Save on College with Reciprocity Agreements

Physician's Money Digest, December 2005, Volume 12, Issue 16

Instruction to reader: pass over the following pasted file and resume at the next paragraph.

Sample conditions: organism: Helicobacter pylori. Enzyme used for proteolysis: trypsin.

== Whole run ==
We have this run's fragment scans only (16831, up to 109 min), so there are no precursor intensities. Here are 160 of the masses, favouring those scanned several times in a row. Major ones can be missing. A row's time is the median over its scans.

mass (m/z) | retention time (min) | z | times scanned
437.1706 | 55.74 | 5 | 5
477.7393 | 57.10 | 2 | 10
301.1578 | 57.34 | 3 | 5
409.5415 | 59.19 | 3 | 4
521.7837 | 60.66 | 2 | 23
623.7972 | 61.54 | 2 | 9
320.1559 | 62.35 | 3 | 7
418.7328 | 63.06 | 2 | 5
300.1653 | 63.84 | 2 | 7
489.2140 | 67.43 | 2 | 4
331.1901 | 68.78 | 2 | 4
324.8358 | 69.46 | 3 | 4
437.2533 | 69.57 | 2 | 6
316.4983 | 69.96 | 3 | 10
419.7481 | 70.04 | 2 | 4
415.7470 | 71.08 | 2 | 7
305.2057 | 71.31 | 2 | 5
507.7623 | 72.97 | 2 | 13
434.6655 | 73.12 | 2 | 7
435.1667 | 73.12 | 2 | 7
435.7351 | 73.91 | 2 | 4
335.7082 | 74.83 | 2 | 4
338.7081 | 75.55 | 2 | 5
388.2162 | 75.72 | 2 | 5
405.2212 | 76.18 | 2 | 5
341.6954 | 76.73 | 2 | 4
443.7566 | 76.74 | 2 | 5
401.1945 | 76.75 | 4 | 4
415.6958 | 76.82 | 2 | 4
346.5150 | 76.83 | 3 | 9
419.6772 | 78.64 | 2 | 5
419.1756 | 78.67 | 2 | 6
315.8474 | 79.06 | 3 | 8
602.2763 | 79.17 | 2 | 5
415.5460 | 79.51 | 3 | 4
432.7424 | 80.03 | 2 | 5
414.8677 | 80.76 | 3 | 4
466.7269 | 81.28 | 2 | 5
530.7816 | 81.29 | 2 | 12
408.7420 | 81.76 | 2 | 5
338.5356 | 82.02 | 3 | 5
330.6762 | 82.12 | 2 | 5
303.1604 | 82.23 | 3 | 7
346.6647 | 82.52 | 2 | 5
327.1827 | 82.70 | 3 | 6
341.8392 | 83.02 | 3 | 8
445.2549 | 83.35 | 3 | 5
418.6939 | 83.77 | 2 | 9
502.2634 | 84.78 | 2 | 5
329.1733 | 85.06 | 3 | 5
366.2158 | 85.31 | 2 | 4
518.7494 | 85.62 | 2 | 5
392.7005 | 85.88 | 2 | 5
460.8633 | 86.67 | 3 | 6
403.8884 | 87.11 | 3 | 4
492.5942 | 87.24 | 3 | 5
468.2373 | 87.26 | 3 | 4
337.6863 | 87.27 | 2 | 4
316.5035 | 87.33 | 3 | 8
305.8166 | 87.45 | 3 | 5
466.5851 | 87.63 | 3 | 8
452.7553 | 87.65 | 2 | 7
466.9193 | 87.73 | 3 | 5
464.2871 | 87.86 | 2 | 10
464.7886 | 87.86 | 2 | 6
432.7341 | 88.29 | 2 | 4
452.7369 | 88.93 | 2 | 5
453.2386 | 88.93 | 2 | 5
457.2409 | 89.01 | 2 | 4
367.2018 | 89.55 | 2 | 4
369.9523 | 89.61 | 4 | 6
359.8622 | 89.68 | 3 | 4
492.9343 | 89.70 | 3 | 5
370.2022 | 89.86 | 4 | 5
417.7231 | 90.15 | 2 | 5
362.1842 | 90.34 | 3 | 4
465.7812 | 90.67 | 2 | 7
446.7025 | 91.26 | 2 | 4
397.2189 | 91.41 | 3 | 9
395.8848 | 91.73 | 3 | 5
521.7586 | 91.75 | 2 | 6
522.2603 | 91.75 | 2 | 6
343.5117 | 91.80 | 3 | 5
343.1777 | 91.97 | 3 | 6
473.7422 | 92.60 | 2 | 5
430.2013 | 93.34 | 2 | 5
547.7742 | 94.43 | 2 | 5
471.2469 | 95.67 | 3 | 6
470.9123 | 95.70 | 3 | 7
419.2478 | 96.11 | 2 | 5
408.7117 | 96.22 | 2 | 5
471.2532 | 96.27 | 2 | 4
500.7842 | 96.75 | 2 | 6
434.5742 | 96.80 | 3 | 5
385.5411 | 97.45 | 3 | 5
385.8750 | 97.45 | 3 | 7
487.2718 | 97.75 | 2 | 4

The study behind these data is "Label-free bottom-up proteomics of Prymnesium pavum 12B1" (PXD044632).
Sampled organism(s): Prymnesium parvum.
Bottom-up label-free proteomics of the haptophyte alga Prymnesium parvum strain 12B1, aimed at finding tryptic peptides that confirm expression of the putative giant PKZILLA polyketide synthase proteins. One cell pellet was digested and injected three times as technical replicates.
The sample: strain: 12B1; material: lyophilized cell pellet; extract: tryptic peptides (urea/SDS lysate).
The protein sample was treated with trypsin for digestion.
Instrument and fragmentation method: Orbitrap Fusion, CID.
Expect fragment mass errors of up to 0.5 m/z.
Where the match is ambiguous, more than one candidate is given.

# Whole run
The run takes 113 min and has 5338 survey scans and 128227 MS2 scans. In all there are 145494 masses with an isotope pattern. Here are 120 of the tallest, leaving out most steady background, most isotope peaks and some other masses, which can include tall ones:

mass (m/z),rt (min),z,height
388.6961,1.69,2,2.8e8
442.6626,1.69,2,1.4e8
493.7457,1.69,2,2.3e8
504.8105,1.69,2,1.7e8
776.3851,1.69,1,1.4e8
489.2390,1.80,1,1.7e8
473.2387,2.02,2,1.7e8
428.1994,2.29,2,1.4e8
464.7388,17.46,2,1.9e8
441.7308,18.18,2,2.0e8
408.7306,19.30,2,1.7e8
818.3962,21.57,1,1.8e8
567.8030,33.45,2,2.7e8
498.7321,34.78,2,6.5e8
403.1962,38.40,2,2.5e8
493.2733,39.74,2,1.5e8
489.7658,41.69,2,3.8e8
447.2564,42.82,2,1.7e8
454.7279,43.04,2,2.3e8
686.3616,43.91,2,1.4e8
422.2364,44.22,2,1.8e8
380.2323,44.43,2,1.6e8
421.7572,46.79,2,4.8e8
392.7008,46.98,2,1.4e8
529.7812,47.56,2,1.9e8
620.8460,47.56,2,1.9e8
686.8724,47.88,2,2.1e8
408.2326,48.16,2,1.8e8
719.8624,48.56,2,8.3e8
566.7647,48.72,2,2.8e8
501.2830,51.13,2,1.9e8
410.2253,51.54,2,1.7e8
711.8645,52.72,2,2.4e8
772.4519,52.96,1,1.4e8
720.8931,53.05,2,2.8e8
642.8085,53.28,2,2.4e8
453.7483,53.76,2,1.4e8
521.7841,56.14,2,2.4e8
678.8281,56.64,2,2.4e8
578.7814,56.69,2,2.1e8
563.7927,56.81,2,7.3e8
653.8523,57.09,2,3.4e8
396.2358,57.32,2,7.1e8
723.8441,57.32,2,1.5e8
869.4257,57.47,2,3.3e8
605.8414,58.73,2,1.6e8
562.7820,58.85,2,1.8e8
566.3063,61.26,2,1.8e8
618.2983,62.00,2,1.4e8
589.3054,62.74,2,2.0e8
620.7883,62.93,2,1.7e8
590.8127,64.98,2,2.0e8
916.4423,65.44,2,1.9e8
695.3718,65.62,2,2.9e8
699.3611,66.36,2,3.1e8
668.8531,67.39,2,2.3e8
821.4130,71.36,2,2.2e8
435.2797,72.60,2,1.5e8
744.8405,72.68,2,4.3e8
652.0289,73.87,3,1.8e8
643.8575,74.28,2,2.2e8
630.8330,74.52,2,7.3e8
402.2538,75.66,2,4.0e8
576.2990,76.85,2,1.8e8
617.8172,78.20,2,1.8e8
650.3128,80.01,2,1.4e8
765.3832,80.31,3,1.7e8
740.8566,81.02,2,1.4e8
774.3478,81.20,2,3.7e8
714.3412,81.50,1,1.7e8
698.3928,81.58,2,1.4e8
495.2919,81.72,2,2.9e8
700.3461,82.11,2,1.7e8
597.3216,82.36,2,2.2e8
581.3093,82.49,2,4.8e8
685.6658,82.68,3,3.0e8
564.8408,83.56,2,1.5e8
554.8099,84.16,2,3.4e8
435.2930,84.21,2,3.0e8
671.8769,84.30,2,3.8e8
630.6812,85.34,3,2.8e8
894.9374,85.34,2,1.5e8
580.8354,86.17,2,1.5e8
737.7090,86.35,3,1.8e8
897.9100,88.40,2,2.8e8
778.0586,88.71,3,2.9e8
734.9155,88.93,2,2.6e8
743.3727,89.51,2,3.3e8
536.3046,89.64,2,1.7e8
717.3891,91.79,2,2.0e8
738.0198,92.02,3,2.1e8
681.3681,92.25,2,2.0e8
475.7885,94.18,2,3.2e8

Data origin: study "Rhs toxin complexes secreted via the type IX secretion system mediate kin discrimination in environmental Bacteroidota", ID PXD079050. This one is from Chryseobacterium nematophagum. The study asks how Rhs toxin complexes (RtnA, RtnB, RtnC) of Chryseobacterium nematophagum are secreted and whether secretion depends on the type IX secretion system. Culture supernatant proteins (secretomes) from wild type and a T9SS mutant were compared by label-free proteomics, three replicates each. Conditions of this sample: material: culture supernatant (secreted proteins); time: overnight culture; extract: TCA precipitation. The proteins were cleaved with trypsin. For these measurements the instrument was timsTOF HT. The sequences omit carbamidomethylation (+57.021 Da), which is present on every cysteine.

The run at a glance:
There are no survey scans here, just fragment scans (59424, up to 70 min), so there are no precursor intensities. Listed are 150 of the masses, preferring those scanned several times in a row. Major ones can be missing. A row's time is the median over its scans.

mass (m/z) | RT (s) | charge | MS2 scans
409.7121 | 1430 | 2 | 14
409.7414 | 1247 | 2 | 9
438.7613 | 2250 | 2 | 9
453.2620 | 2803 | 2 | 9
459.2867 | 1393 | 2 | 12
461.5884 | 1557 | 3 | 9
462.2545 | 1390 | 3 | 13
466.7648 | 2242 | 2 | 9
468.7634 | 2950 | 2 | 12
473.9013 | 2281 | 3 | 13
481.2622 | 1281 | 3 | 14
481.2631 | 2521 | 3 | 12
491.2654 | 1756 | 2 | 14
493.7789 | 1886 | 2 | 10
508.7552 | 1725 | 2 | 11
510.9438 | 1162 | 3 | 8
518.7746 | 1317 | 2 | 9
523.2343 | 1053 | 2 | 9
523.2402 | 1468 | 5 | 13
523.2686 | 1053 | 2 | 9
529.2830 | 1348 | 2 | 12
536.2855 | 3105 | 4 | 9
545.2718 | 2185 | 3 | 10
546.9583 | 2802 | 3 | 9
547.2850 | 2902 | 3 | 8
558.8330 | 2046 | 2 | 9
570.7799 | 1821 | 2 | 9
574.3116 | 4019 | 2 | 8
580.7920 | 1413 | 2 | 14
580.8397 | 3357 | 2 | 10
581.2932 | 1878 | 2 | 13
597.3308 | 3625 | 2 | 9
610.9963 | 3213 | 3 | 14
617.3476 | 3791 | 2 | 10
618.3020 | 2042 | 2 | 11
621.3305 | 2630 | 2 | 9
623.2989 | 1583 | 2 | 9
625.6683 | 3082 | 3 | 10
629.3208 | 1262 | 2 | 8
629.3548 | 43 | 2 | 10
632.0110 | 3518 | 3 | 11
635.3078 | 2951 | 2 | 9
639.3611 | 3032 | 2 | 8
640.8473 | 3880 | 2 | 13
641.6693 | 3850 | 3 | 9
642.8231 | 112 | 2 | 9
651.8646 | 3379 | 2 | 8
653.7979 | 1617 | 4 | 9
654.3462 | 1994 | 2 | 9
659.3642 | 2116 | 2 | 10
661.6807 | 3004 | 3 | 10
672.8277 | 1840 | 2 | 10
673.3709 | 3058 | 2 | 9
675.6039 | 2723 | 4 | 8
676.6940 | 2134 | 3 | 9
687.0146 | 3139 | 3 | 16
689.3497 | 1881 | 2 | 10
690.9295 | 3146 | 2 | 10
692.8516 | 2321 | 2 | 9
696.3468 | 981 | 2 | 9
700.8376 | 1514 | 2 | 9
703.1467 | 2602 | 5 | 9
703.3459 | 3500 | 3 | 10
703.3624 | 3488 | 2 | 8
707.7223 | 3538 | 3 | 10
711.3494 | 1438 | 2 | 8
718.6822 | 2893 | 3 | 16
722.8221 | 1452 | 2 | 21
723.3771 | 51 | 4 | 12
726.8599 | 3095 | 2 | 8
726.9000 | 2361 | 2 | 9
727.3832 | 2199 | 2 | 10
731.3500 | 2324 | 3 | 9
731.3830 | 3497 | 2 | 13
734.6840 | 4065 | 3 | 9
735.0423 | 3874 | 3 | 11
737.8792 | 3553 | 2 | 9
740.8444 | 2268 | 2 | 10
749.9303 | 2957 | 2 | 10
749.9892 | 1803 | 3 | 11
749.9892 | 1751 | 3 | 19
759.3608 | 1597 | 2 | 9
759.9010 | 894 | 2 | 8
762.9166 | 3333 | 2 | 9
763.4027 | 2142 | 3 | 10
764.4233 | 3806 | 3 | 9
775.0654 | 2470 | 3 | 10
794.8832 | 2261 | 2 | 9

If your college-bound child has theirheart set on studying entomology, but yourstate college does not offer the program,don't be bugged that you may have to paythe high costs of out-of-state tuition inorder to fulfill your child's dream. Instead,see if your state has reciprocity agreementswith interstate institutions of higherlearning. The Academic Common Market, areciprocity agreement among the 16 statesthat comprise the Southern RegionalEducation Board (www.sreb.org), offersstudents the opportunity to study one of1400 undergraduate or graduate programsthat their state may not offer. Institutionsgrant an out-of-state waiver annually forstudents who qualify and are acceptedinto a school's program. The MidwestHigher Exchange Compact (www.mhec.org) offers a Midwest Student ExchangeProgram for six of its 11 participatingstates. Public colleges and universitiesoffer out-of-state students no more than150% of the in-state resident tuition ratefor specific programs. For example, publiccollege X offers instate students a tuitionof $10,000 and out-of-state students atuition of $30,000. This program wouldensure that out-of-state students eligiblefor the program would pay a tuition nohigher than $15,000. For private institutions,a 10% reduction is offered. Similarprograms exist for other states, includingthe New England Regional Student Programoffered by the New England Board ofHigher Education (www.nebhe.org), and theWestern Interstate Commission for HigherEducation (www.wiche.edu) offers threeprograms: the Western UndergraduateExchange, the Western Regional GraduateProgram, and the Professional StudentExchange Program. The only states that donot offer reciprocity agreements? SouthDakota, Rhode Island, Delaware, NewJersey, New York, and Pennsylvania.